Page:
Seasonal Eating Help From the Vegetannual
I recently heard a claim that people of my generation (I’m 23-years-old) are so disconnected from the food system that we can’t identify the correct season for our fruits and vegetables. At first, I scoffed at this idea – of course I know when to eat plants, that’s easy!
Turns out, I have no idea. I looked at a list of vegetables and beyond pumpkins, which I know are fall plants because I carve a jack-o-lantern every October, I couldn’t place any of them. Strawberries… maybe early spring? Lettuce… I didn’t think lettuce had a season?
I’ll admit defeat – I’ve been spoiled by supermarkets that show me tomatoes and carrots and lettuce and spinach year round, and I probably can’t identify the season for any of them. During my dieting phase at the end of college, these vegetables were staples of my daily eating whether they were in season or not. I’m so used to seeing them all the time it never occurred to me there was a better or worse time to eat them until I started listening to Barbara Kingsolver’s Animal, Vegetable, Miracle on audio book.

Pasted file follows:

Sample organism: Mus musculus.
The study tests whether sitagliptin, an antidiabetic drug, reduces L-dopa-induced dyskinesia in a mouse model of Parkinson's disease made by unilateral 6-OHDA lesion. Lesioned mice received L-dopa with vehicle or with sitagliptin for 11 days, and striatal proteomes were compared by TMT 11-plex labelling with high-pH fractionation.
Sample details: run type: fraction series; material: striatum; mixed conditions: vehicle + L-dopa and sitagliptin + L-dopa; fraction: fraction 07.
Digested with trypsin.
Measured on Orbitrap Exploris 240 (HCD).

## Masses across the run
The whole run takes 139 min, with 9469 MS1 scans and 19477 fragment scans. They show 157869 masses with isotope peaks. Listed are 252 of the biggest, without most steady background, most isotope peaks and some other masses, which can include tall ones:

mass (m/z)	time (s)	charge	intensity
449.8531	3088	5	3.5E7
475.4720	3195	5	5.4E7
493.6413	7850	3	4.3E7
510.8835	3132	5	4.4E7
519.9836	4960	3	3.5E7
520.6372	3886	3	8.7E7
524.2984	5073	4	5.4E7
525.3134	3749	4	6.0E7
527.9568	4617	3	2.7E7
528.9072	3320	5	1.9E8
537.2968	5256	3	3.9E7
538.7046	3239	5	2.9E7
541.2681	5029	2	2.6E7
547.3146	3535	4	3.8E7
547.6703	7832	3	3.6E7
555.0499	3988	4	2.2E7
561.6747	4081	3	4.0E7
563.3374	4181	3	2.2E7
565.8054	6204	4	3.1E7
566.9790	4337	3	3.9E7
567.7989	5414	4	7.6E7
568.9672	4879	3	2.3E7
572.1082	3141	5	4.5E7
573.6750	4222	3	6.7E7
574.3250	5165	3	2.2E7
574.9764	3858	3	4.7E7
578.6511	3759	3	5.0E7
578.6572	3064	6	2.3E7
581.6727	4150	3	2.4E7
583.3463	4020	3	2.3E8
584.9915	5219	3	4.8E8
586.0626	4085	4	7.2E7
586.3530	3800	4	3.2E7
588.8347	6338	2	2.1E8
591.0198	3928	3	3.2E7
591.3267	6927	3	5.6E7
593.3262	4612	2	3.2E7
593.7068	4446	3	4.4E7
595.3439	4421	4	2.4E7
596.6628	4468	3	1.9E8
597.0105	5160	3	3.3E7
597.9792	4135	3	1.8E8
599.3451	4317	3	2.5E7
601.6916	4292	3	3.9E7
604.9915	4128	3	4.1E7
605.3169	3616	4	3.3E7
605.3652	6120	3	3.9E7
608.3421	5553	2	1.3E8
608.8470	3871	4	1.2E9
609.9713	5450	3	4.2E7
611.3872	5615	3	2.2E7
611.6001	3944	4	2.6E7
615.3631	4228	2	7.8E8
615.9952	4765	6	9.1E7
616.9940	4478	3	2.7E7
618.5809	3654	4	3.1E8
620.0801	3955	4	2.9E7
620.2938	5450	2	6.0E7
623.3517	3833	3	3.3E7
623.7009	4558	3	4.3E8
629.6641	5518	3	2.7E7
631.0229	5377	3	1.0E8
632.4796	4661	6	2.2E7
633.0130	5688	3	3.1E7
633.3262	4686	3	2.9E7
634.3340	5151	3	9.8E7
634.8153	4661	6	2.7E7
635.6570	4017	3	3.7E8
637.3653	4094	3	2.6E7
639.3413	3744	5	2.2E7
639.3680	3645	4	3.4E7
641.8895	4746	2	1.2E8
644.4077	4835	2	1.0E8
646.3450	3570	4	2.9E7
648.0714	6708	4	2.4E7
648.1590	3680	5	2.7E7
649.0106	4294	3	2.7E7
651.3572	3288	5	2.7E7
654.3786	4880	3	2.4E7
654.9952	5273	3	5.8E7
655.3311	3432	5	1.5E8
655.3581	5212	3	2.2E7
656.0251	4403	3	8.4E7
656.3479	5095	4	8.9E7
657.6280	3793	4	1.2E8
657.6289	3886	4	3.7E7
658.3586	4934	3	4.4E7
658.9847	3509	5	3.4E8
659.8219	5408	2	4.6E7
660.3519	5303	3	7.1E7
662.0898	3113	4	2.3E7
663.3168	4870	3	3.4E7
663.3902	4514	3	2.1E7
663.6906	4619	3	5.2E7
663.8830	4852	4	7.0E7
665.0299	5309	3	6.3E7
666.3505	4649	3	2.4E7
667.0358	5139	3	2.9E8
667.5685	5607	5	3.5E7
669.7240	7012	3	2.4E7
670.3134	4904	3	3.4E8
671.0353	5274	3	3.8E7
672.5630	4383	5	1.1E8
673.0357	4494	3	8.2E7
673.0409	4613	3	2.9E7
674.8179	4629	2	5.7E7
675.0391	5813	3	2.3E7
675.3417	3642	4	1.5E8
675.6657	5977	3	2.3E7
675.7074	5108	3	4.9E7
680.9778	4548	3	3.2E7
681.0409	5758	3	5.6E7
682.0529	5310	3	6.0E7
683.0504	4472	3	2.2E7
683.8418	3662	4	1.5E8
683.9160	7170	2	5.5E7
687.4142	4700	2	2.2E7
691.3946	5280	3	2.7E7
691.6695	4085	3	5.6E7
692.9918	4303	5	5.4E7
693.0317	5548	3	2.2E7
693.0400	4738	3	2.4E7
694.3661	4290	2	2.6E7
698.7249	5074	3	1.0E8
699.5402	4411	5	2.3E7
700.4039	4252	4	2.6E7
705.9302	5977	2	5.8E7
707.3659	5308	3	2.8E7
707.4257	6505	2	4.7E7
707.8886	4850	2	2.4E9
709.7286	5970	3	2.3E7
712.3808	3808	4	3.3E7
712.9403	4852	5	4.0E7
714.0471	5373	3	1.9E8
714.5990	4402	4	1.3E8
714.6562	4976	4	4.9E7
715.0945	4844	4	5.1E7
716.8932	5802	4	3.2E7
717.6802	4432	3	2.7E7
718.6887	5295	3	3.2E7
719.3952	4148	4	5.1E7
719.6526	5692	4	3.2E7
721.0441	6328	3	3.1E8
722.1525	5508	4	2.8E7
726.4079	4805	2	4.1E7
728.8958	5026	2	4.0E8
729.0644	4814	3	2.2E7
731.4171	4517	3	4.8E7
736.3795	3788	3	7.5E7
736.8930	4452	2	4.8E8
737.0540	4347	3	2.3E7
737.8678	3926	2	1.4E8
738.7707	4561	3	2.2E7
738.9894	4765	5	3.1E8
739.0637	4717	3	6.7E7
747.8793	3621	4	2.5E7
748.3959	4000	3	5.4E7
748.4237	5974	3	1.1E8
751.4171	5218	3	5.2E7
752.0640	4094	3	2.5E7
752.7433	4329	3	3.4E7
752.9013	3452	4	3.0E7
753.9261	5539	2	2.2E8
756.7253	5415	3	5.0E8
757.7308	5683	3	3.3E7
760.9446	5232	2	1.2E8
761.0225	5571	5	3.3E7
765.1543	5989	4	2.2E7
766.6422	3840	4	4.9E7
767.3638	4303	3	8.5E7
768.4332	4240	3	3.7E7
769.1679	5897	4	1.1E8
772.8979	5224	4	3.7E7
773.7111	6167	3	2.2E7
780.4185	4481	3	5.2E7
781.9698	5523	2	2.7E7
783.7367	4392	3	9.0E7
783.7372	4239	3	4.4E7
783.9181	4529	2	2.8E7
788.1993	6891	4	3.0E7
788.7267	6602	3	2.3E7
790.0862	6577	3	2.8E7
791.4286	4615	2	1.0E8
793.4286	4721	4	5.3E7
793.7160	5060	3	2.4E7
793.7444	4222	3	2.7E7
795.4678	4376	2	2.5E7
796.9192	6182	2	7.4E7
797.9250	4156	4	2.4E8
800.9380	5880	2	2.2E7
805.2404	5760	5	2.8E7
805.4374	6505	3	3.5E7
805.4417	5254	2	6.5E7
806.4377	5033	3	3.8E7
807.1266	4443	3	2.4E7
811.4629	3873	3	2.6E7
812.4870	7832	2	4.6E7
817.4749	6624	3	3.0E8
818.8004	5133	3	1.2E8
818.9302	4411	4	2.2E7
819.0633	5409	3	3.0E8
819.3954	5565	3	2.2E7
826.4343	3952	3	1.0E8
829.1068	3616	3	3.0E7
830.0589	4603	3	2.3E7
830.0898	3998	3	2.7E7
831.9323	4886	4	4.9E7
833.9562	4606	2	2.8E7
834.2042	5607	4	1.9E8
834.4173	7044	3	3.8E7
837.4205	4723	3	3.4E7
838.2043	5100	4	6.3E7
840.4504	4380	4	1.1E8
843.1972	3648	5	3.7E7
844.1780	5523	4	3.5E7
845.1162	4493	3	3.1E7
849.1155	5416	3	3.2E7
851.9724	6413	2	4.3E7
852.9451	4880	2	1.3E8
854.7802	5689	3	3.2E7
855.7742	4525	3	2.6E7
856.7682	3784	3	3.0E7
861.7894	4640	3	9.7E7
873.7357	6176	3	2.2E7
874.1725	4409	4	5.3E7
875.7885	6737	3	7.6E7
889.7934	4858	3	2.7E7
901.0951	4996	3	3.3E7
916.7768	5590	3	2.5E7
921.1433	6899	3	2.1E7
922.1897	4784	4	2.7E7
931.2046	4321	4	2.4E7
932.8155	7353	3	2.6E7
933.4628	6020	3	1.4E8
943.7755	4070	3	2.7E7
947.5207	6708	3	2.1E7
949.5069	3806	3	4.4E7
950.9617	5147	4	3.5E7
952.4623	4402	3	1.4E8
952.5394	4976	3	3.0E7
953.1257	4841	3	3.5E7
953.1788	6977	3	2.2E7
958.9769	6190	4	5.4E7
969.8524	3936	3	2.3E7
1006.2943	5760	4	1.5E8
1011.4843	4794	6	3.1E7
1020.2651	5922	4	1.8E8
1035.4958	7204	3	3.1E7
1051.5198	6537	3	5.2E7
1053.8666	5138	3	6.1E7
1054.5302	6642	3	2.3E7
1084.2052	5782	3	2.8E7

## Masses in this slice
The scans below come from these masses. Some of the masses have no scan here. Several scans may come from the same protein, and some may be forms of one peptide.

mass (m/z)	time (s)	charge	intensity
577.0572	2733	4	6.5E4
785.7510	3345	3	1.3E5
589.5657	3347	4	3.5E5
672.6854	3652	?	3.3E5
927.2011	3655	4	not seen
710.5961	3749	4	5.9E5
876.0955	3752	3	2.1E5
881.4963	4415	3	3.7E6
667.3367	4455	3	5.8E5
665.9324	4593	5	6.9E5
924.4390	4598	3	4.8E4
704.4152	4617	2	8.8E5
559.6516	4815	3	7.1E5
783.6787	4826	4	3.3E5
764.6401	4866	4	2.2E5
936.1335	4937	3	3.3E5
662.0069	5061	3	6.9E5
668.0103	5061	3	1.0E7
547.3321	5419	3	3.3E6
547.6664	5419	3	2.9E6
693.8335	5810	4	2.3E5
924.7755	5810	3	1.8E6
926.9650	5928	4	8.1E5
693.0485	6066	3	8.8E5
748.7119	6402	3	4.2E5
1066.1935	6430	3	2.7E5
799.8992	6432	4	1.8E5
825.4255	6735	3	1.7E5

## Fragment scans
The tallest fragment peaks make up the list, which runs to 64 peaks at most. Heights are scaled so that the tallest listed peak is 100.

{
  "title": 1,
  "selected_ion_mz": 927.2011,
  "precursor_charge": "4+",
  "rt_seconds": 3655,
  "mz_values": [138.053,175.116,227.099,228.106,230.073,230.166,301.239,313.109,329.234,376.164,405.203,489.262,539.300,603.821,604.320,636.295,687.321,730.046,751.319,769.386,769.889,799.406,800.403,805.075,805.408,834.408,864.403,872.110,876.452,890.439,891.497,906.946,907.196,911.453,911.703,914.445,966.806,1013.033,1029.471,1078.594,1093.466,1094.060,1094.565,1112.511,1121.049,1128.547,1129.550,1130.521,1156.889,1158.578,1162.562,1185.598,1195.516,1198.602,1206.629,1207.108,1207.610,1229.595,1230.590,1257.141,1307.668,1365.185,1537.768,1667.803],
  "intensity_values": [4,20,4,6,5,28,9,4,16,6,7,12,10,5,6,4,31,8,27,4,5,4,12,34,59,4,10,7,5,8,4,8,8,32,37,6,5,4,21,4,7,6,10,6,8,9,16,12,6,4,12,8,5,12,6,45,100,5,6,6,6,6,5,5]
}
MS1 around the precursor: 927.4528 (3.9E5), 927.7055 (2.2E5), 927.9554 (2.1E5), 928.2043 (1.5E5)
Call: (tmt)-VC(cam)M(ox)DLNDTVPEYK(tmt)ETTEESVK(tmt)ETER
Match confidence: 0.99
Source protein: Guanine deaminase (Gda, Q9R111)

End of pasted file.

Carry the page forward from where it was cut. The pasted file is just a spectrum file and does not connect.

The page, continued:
Kingsolver argues it’s good to eat vegetables in season because they taste better and cost less to get from the farm to the table. Eating seasonally also helps us appreciate food when it’s available rather than expecting it to be around for us all the time. But how, I wondered, can someone like me figure out which supermarket veggies are in season and which ones are not?
Luckily for the disconnected foodie, Kingsolver presented a concept of how to think about vegetable seasonality that I’ve found quite helpful – imagining the vegetannual.
All vegetables come from flowering plants, she explains, and all flowering plants have the same life cycle: sprouting, leafing, flowering, fruiting, then hoarding sugars into the roots. All vegetables are part of this cycle and their seasonality follows the pattern. Hence, if you can tell what your vegetable is – sprout or leaf or fruit or root – you can guess when in the season you should eat it.
The picture of the vegetannual, taken from the book’s website at www.animalvegetablemiracle.com, helps illustrate the point further.
As you can see, vegetables have a season based on what part of the plant they are: leafy greens in April and May (depending on latitude), cabbage and broccoli in May and June, peas and cucumbers in June, green beans and peppers in July, tomatoes and eggplants in July and August, then finally pumpkins and winter squash in August and September before the season ends with root crops.
So next time you’re at the store and stumped for what food you might be looking for, think back to the vegetannual – it just might help.
One last note: A simple search on Google for “vegetable seasons” will give you a number of resources, including this page on Local Foods from About.com that can also be helpful when trying to eat seasonally, if you’re as clueless as it turns out I was.